Instant Opinion: Internal Market Bill ‘isn’t radical enough’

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Your guide to the best columns and commentary on Thursday 17 September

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Your guide to the best columns and commentary on Thursday 17 September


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Thursday, September 17, 2020 – 11:01am

The Week’s daily round-up highlights the five best opinion pieces from across the British and international media, with excerpts from each.

1. Stephen Daisley in The Spectator

on winding up Scottish nationalists

The Internal Market Bill isn’t radical enough

“The more the SNP decries the Internal Market Bill, the more I warm to it. Initially, I considered it sensible enough but wholly insufficient given the constitutional threat facing the United Kingdom. (Less keen on the law-breaking bit, mind.) But now Mike Russell, SNP constitution minister and professional hysteric, says the Bill will ‘undercut the existing settlement’ by allowing devolved administrations to be ‘overridden by the whim of the UK Secretary of State’ and by permitting ministers to spend ‘in opposition to the Scottish government’ in what he calls ‘an enormous assault on the devolved powers’. Now, that’s more like it.”

2. Calvin Robinson in The Telegraph

on the zero-sum game of protesters

As a black man, it is now almost impossible to stand up to the Black Lives Matter agenda

“I am not the first person from an ethnic-minority background to have faced abuse for the sin of holding conservative opinions. But since the emergence of the Black Lives Matter movement, the issue seems to have become even more serious and stark, since some of the abuse comes from self-styled anti-racism campaigners. In large part, this is a consequence of the rise of a new and divisive ideology. So-called critical race theory (CRT) arose out of universities in the United States, but has since become influential here in the UK. Purporting to be anti-racist, it holds that white people are naturally privileged and black people are naturally oppressed. It’s a theory that encourages a victimhood mentality and assigns blame for many complex societal issues solely on the basis of race.”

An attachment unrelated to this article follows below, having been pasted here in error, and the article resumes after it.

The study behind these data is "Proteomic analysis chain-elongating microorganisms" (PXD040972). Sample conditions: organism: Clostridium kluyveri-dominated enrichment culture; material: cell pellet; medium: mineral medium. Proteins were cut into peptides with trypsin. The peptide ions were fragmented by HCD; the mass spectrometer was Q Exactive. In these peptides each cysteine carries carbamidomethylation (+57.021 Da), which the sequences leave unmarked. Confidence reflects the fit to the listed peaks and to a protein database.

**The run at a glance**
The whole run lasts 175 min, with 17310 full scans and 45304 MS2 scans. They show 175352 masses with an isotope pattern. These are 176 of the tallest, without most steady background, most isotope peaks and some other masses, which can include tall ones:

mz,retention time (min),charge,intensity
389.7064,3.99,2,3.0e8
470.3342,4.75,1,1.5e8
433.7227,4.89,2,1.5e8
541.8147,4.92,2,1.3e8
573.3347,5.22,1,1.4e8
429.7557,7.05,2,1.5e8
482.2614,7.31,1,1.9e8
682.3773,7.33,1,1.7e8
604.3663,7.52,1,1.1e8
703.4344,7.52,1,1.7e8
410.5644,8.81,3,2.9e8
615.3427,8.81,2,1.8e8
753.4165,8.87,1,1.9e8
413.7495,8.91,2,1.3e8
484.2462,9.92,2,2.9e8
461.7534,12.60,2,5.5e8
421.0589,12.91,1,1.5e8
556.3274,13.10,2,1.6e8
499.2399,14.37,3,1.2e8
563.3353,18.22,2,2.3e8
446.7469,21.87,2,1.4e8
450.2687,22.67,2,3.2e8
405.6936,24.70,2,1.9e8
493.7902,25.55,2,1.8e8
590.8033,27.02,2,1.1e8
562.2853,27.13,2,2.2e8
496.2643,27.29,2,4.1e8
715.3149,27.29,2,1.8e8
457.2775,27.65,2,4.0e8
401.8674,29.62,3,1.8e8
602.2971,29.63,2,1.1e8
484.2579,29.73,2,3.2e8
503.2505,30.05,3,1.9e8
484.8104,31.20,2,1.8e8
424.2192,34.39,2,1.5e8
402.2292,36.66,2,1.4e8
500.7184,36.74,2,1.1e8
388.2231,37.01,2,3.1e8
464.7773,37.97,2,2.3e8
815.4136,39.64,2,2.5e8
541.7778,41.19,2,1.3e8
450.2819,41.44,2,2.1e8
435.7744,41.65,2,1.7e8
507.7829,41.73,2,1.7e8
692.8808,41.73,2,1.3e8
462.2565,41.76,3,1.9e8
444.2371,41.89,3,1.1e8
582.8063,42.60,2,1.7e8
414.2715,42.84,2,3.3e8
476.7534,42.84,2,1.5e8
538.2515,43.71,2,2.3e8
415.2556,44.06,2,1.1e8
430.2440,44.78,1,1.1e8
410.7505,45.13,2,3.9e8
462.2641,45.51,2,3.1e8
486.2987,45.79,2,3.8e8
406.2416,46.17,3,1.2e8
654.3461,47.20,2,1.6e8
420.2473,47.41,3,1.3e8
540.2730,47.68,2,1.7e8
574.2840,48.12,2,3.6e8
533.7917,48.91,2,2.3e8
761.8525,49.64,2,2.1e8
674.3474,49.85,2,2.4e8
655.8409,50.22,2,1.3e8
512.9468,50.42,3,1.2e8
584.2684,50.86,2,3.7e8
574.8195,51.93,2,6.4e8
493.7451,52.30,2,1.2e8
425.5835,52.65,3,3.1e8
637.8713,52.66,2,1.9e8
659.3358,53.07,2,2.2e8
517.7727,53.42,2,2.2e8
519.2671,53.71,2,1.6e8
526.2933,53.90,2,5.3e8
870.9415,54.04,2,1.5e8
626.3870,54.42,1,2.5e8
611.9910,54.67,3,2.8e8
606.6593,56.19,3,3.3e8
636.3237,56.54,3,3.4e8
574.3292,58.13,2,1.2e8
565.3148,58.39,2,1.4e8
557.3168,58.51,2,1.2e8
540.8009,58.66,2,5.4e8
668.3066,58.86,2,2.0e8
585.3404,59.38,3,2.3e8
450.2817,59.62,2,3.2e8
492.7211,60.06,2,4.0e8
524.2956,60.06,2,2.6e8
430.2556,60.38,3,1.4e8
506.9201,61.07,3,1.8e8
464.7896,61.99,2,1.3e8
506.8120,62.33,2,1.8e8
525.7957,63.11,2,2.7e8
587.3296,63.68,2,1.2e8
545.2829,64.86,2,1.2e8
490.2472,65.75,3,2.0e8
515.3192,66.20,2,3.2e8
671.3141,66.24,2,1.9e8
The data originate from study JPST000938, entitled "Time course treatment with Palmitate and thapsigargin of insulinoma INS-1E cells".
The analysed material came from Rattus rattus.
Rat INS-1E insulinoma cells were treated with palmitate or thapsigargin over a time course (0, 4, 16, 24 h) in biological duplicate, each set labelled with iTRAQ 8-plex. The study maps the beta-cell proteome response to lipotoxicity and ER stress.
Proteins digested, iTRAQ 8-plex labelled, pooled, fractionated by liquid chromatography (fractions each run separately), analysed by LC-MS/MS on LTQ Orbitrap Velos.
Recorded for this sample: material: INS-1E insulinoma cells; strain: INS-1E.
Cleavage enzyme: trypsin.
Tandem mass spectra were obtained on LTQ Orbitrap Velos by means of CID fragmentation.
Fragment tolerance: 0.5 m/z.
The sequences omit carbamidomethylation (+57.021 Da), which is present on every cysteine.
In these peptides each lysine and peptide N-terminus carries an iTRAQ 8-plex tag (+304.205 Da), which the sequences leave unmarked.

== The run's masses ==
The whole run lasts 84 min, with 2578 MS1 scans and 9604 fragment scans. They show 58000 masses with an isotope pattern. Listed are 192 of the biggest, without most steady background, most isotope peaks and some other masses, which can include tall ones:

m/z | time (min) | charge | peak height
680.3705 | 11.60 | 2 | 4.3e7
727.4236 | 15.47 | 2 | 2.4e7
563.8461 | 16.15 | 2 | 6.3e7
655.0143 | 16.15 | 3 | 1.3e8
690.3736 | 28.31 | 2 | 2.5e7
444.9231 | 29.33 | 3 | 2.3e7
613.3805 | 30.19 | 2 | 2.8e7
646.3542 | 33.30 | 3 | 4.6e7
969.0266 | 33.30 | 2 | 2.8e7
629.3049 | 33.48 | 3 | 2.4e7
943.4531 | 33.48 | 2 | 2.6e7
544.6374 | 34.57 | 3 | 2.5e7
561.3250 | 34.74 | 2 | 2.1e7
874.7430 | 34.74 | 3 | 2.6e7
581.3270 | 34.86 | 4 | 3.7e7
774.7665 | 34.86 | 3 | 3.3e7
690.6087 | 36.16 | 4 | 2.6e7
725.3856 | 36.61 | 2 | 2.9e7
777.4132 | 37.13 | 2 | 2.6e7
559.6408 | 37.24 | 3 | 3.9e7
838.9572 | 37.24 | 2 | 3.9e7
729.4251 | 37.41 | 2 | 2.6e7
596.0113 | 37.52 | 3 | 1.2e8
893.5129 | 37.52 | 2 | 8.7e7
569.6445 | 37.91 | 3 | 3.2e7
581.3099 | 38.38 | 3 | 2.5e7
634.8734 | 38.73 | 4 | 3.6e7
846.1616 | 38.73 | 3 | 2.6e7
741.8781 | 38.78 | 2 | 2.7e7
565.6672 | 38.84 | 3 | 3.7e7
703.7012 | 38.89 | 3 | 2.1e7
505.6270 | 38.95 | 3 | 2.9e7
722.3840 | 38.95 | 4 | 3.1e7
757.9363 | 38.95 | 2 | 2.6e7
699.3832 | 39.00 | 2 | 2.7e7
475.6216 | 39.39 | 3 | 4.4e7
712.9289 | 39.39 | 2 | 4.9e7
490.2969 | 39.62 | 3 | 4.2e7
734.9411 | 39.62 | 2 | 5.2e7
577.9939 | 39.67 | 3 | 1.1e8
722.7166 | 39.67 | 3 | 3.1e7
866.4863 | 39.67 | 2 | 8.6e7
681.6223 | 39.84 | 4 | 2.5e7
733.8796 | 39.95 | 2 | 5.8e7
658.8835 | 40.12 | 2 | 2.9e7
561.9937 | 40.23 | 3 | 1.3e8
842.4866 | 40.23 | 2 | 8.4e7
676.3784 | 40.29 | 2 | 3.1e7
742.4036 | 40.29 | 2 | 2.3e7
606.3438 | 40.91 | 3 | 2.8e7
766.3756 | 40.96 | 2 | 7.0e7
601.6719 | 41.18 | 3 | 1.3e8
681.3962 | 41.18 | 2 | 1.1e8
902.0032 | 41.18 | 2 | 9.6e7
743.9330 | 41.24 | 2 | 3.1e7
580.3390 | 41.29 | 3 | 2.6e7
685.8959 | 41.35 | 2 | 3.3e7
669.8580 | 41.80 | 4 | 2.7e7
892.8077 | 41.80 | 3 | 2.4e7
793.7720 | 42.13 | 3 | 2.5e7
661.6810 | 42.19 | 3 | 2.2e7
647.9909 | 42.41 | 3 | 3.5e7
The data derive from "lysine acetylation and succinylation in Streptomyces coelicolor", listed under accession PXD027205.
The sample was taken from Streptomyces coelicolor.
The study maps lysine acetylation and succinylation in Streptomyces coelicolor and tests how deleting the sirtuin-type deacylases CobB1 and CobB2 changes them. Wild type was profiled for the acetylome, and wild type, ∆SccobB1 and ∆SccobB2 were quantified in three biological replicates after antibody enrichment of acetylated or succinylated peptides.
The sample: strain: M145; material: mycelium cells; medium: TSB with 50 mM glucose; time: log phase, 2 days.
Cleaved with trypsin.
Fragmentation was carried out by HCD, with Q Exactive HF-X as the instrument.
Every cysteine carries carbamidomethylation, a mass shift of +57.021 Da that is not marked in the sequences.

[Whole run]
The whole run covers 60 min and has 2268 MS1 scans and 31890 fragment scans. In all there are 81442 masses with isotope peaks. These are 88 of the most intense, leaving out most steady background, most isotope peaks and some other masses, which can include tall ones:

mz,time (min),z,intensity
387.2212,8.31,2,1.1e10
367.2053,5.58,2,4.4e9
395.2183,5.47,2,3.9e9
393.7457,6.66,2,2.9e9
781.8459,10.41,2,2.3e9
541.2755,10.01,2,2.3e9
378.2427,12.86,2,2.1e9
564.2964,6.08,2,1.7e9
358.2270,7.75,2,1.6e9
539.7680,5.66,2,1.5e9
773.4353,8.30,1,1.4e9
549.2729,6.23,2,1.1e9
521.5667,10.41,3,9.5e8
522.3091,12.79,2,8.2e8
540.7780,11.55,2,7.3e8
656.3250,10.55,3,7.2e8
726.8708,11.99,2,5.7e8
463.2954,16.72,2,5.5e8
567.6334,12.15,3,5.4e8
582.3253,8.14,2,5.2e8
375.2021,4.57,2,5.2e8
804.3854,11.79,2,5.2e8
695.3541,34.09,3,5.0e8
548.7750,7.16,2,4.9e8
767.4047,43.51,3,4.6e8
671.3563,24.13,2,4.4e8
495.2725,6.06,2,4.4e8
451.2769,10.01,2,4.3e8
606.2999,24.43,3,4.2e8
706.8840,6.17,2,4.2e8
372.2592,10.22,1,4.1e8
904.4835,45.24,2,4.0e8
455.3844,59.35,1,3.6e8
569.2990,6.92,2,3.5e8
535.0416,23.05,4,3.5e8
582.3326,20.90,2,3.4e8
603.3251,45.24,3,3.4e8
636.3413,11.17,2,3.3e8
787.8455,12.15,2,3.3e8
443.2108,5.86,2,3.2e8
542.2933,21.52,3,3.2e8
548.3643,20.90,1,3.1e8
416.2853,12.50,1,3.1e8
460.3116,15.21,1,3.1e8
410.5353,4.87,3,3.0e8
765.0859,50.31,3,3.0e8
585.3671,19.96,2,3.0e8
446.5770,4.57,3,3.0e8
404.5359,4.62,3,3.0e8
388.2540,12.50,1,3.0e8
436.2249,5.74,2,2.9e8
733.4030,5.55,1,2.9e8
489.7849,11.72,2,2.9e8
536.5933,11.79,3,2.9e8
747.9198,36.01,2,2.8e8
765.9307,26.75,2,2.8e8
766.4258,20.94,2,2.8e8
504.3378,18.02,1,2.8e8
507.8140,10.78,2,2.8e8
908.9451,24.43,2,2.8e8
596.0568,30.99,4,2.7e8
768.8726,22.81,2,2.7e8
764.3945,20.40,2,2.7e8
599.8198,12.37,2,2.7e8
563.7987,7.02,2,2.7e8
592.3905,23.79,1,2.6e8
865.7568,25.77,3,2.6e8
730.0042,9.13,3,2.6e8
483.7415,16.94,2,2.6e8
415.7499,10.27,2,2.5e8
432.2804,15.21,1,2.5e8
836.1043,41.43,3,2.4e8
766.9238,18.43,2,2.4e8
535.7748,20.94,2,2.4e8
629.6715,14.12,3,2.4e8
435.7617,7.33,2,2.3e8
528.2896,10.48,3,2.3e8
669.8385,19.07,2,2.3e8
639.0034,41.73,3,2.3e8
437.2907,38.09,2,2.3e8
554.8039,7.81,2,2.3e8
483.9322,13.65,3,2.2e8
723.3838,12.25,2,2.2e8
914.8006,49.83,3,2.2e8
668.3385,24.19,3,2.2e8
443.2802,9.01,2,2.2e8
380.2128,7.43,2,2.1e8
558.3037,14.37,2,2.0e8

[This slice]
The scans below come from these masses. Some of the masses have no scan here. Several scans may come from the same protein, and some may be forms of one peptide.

3. Anoosh Chakelian in the New Statesman

on cuts to the public sector

David Cameron claims austerity prepared Britain for Covid-19 – it did the opposite

“These cuts fell heavily on Britain’s crucial three frontiers against the spread of Covid-19: health and social care, education and community services. They were combined with a public-sector pay freeze that reduced the real-terms wages of the key workers the country is relying on more than ever, and cuts to the welfare benefits required to help the public through a period of rising unemployment. Yet even without the statistics on which budgets were cut over the past decade, one simply needs to speak to a teacher, carer, bus driver, doctor, housing officer or anyone else struggling to deliver public services to know austerity stripped back their resources just before they needed them most.”

4. Scott Simon in NPR

on wildfires

The California Dream, A Catastrophic Wake-Up Call

“The dreamscape of California has looked like a hellscape this week. California, America’s Golden State — ‘Warm, palmy air — air you can kiss …’ wrote Jack Kerouac — has had choking air, scalding heat and surreal orange skies. California has been the dreamland of so many who hope to strike it rich or start over, a state of mind, as well as a state: a place for fresh starts, freeways and free love. This season has brought a cascade of calamities to California and the West, atop the pandemic. And Californians may wonder whether these are catastrophes to be endured just once a century or a generation, or are they a new way of life?”

5. Majdi Khaldi in the EU Observer

on ignoring Palestine

Why is EU rewarding Israel for annexation?

“The message is simple: de-facto annexation and other ongoing Israeli violations are not an obstacle to upgrade relations. The internationally-agreed parameters for the Middle East peace process, endorsed by the European Union and its member states, are simple and are not up for interpretations: it is a two-state solution that fully ends the Israeli occupation that began in 1967 with East Jerusalem as the capital of the state of Palestine and a solution to all final status issues based on international law and relevant UN resolutions. Focusing on ending the occupation is key for any prospects of peace.”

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